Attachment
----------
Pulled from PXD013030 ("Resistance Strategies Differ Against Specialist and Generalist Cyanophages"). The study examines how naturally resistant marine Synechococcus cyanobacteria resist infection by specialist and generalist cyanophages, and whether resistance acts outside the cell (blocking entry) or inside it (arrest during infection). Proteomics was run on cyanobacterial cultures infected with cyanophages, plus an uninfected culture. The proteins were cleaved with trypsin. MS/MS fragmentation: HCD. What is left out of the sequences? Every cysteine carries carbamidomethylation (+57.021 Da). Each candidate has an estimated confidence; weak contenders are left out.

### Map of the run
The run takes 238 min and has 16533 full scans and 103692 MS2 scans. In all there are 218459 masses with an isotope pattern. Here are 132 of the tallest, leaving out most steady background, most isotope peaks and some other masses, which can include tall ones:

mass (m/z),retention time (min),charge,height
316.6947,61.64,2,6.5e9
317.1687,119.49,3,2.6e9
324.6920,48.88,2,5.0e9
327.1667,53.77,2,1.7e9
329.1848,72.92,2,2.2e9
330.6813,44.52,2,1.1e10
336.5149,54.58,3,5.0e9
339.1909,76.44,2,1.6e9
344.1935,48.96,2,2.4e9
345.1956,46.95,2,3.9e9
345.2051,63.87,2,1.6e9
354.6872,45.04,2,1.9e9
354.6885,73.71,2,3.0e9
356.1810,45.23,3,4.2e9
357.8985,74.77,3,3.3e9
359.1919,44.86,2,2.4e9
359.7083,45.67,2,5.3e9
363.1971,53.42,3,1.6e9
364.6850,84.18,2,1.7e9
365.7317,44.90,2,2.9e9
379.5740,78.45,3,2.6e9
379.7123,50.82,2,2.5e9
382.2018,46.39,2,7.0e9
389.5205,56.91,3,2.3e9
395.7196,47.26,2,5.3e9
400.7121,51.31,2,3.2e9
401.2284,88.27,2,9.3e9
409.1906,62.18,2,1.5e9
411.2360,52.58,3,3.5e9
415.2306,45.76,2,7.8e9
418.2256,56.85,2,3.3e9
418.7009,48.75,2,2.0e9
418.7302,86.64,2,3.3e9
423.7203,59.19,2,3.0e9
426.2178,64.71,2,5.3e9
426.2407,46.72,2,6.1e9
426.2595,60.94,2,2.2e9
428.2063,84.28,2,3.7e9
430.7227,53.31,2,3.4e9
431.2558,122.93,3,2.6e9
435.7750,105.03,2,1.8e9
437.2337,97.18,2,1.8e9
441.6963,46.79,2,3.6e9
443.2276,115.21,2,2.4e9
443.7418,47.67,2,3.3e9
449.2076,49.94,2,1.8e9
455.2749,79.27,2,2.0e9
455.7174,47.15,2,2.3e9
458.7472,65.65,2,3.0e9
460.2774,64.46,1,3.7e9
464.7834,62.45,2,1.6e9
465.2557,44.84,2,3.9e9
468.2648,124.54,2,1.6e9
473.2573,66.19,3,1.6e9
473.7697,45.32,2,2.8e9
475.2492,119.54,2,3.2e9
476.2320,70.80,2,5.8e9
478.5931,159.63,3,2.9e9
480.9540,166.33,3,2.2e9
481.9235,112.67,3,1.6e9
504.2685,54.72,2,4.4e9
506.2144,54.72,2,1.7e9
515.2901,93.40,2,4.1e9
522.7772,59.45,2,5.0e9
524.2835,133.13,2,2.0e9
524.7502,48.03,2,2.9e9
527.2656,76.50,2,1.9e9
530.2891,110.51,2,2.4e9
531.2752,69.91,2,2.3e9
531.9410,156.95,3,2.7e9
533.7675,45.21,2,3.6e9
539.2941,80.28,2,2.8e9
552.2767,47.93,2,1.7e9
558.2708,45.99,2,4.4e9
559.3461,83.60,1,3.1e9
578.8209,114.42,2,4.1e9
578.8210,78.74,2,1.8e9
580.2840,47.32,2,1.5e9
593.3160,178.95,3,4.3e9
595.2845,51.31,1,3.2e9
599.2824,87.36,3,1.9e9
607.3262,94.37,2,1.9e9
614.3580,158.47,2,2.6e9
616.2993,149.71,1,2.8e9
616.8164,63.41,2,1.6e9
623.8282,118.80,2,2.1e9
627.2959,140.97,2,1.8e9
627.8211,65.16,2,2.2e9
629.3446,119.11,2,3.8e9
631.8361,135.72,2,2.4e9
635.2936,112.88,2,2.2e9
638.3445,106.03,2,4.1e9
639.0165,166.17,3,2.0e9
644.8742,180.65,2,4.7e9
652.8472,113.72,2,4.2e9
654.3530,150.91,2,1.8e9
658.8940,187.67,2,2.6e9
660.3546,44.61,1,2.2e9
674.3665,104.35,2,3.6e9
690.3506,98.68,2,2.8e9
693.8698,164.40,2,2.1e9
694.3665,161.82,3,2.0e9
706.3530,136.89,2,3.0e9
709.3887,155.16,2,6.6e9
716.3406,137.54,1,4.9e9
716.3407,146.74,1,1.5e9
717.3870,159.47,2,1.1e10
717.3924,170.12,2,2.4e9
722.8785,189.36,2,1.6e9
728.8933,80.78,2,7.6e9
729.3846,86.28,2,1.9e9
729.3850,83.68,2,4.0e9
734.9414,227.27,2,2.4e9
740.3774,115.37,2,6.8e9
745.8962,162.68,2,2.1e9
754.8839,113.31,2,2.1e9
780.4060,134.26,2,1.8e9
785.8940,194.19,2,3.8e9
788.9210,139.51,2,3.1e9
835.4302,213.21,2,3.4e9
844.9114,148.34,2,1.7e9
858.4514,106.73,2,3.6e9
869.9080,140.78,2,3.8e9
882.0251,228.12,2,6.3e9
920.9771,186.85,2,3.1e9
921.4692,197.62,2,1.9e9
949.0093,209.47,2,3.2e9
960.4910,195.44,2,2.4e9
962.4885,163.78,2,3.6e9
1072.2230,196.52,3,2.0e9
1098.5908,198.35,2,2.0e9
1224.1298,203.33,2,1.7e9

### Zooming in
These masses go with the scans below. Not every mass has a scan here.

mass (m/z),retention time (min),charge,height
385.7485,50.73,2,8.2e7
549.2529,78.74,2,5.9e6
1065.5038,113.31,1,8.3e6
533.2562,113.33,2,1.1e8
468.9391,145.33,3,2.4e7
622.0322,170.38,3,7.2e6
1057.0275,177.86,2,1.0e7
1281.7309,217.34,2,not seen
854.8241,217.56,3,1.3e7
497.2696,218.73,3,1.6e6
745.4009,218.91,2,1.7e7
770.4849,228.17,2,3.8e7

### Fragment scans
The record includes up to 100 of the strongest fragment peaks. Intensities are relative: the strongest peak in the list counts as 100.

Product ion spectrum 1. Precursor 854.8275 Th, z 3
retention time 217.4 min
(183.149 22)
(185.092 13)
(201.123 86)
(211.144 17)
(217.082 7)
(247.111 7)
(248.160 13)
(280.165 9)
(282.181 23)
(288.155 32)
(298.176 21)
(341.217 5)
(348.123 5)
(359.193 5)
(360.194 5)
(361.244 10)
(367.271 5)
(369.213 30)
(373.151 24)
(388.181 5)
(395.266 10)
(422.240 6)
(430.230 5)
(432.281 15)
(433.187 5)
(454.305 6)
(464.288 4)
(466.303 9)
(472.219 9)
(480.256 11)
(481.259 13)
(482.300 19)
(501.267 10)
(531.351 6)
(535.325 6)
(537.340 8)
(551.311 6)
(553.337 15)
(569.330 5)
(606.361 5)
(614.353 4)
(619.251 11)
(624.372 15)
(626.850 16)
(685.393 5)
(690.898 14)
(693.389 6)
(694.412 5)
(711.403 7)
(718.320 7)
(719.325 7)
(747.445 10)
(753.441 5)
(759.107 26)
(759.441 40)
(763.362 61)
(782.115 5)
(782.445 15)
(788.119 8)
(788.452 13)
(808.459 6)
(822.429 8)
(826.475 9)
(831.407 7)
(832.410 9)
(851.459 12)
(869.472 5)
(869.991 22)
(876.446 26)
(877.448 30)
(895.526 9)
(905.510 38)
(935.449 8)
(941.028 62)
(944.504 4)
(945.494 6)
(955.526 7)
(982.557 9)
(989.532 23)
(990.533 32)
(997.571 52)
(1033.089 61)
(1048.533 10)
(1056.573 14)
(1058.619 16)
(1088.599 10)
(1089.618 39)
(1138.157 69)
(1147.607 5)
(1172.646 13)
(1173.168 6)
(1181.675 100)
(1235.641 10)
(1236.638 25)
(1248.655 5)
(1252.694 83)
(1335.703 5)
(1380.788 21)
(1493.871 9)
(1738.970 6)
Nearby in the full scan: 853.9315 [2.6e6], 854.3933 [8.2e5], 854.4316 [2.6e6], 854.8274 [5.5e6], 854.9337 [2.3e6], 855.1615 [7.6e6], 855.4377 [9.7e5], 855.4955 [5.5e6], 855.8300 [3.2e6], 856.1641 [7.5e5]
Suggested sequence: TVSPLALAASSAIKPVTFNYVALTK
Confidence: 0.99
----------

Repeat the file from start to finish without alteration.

Pulled from PXD013030 ("Resistance Strategies Differ Against Specialist and Generalist Cyanophages"). The study examines how naturally resistant marine Synechococcus cyanobacteria resist infection by specialist and generalist cyanophages, and whether resistance acts outside the cell (blocking entry) or inside it (arrest during infection). Proteomics was run on cyanobacterial cultures infected with cyanophages, plus an uninfected culture. The proteins were cleaved with trypsin. MS/MS fragmentation: HCD. What is left out of the sequences? Every cysteine carries carbamidomethylation (+57.021 Da). Each candidate has an estimated confidence; weak contenders are left out.

### Map of the run
The run takes 238 min and has 16533 full scans and 103692 MS2 scans. In all there are 218459 masses with an isotope pattern. Here are 132 of the tallest, leaving out most steady background, most isotope peaks and some other masses, which can include tall ones:

mass (m/z),retention time (min),charge,height
316.6947,61.64,2,6.5e9
317.1687,119.49,3,2.6e9
324.6920,48.88,2,5.0e9
327.1667,53.77,2,1.7e9
329.1848,72.92,2,2.2e9
330.6813,44.52,2,1.1e10
336.5149,54.58,3,5.0e9
339.1909,76.44,2,1.6e9
344.1935,48.96,2,2.4e9
345.1956,46.95,2,3.9e9
345.2051,63.87,2,1.6e9
354.6872,45.04,2,1.9e9
354.6885,73.71,2,3.0e9
356.1810,45.23,3,4.2e9
357.8985,74.77,3,3.3e9
359.1919,44.86,2,2.4e9
359.7083,45.67,2,5.3e9
363.1971,53.42,3,1.6e9
364.6850,84.18,2,1.7e9
365.7317,44.90,2,2.9e9
379.5740,78.45,3,2.6e9
379.7123,50.82,2,2.5e9
382.2018,46.39,2,7.0e9
389.5205,56.91,3,2.3e9
395.7196,47.26,2,5.3e9
400.7121,51.31,2,3.2e9
401.2284,88.27,2,9.3e9
409.1906,62.18,2,1.5e9
411.2360,52.58,3,3.5e9
415.2306,45.76,2,7.8e9
418.2256,56.85,2,3.3e9
418.7009,48.75,2,2.0e9
418.7302,86.64,2,3.3e9
423.7203,59.19,2,3.0e9
426.2178,64.71,2,5.3e9
426.2407,46.72,2,6.1e9
426.2595,60.94,2,2.2e9
428.2063,84.28,2,3.7e9
430.7227,53.31,2,3.4e9
431.2558,122.93,3,2.6e9
435.7750,105.03,2,1.8e9
437.2337,97.18,2,1.8e9
441.6963,46.79,2,3.6e9
443.2276,115.21,2,2.4e9
443.7418,47.67,2,3.3e9
449.2076,49.94,2,1.8e9
455.2749,79.27,2,2.0e9
455.7174,47.15,2,2.3e9
458.7472,65.65,2,3.0e9
460.2774,64.46,1,3.7e9
464.7834,62.45,2,1.6e9
465.2557,44.84,2,3.9e9
468.2648,124.54,2,1.6e9
473.2573,66.19,3,1.6e9
473.7697,45.32,2,2.8e9
475.2492,119.54,2,3.2e9
476.2320,70.80,2,5.8e9
478.5931,159.63,3,2.9e9
480.9540,166.33,3,2.2e9
481.9235,112.67,3,1.6e9
504.2685,54.72,2,4.4e9
506.2144,54.72,2,1.7e9
515.2901,93.40,2,4.1e9
522.7772,59.45,2,5.0e9
524.2835,133.13,2,2.0e9
524.7502,48.03,2,2.9e9
527.2656,76.50,2,1.9e9
530.2891,110.51,2,2.4e9
531.2752,69.91,2,2.3e9
531.9410,156.95,3,2.7e9
533.7675,45.21,2,3.6e9
539.2941,80.28,2,2.8e9
552.2767,47.93,2,1.7e9
558.2708,45.99,2,4.4e9
559.3461,83.60,1,3.1e9
578.8209,114.42,2,4.1e9
578.8210,78.74,2,1.8e9
580.2840,47.32,2,1.5e9
593.3160,178.95,3,4.3e9
595.2845,51.31,1,3.2e9
599.2824,87.36,3,1.9e9
607.3262,94.37,2,1.9e9
614.3580,158.47,2,2.6e9
616.2993,149.71,1,2.8e9
616.8164,63.41,2,1.6e9
623.8282,118.80,2,2.1e9
627.2959,140.97,2,1.8e9
627.8211,65.16,2,2.2e9
629.3446,119.11,2,3.8e9
631.8361,135.72,2,2.4e9
635.2936,112.88,2,2.2e9
638.3445,106.03,2,4.1e9
639.0165,166.17,3,2.0e9
644.8742,180.65,2,4.7e9
652.8472,113.72,2,4.2e9
654.3530,150.91,2,1.8e9
658.8940,187.67,2,2.6e9
660.3546,44.61,1,2.2e9
674.3665,104.35,2,3.6e9
690.3506,98.68,2,2.8e9
693.8698,164.40,2,2.1e9
694.3665,161.82,3,2.0e9
706.3530,136.89,2,3.0e9
709.3887,155.16,2,6.6e9
716.3406,137.54,1,4.9e9
716.3407,146.74,1,1.5e9
717.3870,159.47,2,1.1e10
717.3924,170.12,2,2.4e9
722.8785,189.36,2,1.6e9
728.8933,80.78,2,7.6e9
729.3846,86.28,2,1.9e9
729.3850,83.68,2,4.0e9
734.9414,227.27,2,2.4e9
740.3774,115.37,2,6.8e9
745.8962,162.68,2,2.1e9
754.8839,113.31,2,2.1e9
780.4060,134.26,2,1.8e9
785.8940,194.19,2,3.8e9
788.9210,139.51,2,3.1e9
835.4302,213.21,2,3.4e9
844.9114,148.34,2,1.7e9
858.4514,106.73,2,3.6e9
869.9080,140.78,2,3.8e9
882.0251,228.12,2,6.3e9
920.9771,186.85,2,3.1e9
921.4692,197.62,2,1.9e9
949.0093,209.47,2,3.2e9
960.4910,195.44,2,2.4e9
962.4885,163.78,2,3.6e9
1072.2230,196.52,3,2.0e9
1098.5908,198.35,2,2.0e9
1224.1298,203.33,2,1.7e9

### Zooming in
These masses go with the scans below. Not every mass has a scan here.

mass (m/z),retention time (min),charge,height
385.7485,50.73,2,8.2e7
549.2529,78.74,2,5.9e6
1065.5038,113.31,1,8.3e6
533.2562,113.33,2,1.1e8
468.9391,145.33,3,2.4e7
622.0322,170.38,3,7.2e6
1057.0275,177.86,2,1.0e7
1281.7309,217.34,2,not seen
854.8241,217.56,3,1.3e7
497.2696,218.73,3,1.6e6
745.4009,218.91,2,1.7e7
770.4849,228.17,2,3.8e7

### Fragment scans
The record includes up to 100 of the strongest fragment peaks. Intensities are relative: the strongest peak in the list counts as 100.

Product ion spectrum 1. Precursor 854.8275 Th, z 3
retention time 217.4 min
(183.149 22)
(185.092 13)
(201.123 86)
(211.144 17)
(217.082 7)
(247.111 7)
(248.160 13)
(280.165 9)
(282.181 23)
(288.155 32)
(298.176 21)
(341.217 5)
(348.123 5)
(359.193 5)
(360.194 5)
(361.244 10)
(367.271 5)
(369.213 30)
(373.151 24)
(388.181 5)
(395.266 10)
(422.240 6)
(430.230 5)
(432.281 15)
(433.187 5)
(454.305 6)
(464.288 4)
(466.303 9)
(472.219 9)
(480.256 11)
(481.259 13)
(482.300 19)
(501.267 10)
(531.351 6)
(535.325 6)
(537.340 8)
(551.311 6)
(553.337 15)
(569.330 5)
(606.361 5)
(614.353 4)
(619.251 11)
(624.372 15)
(626.850 16)
(685.393 5)
(690.898 14)
(693.389 6)
(694.412 5)
(711.403 7)
(718.320 7)
(719.325 7)
(747.445 10)
(753.441 5)
(759.107 26)
(759.441 40)
(763.362 61)
(782.115 5)
(782.445 15)
(788.119 8)
(788.452 13)
(808.459 6)
(822.429 8)
(826.475 9)
(831.407 7)
(832.410 9)
(851.459 12)
(869.472 5)
(869.991 22)
(876.446 26)
(877.448 30)
(895.526 9)
(905.510 38)
(935.449 8)
(941.028 62)
(944.504 4)
(945.494 6)
(955.526 7)
(982.557 9)
(989.532 23)
(990.533 32)
(997.571 52)
(1033.089 61)
(1048.533 10)
(1056.573 14)
(1058.619 16)
(1088.599 10)
(1089.618 39)
(1138.157 69)
(1147.607 5)
(1172.646 13)
(1173.168 6)
(1181.675 100)
(1235.641 10)
(1236.638 25)
(1248.655 5)
(1252.694 83)
(1335.703 5)
(1380.788 21)
(1493.871 9)
(1738.970 6)
Nearby in the full scan: 853.9315 [2.6e6], 854.3933 [8.2e5], 854.4316 [2.6e6], 854.8274 [5.5e6], 854.9337 [2.3e6], 855.1615 [7.6e6], 855.4377 [9.7e5], 855.4955 [5.5e6], 855.8300 [3.2e6], 856.1641 [7.5e5]
Suggested sequence: TVSPLALAASSAIKPVTFNYVALTK
Confidence: 0.99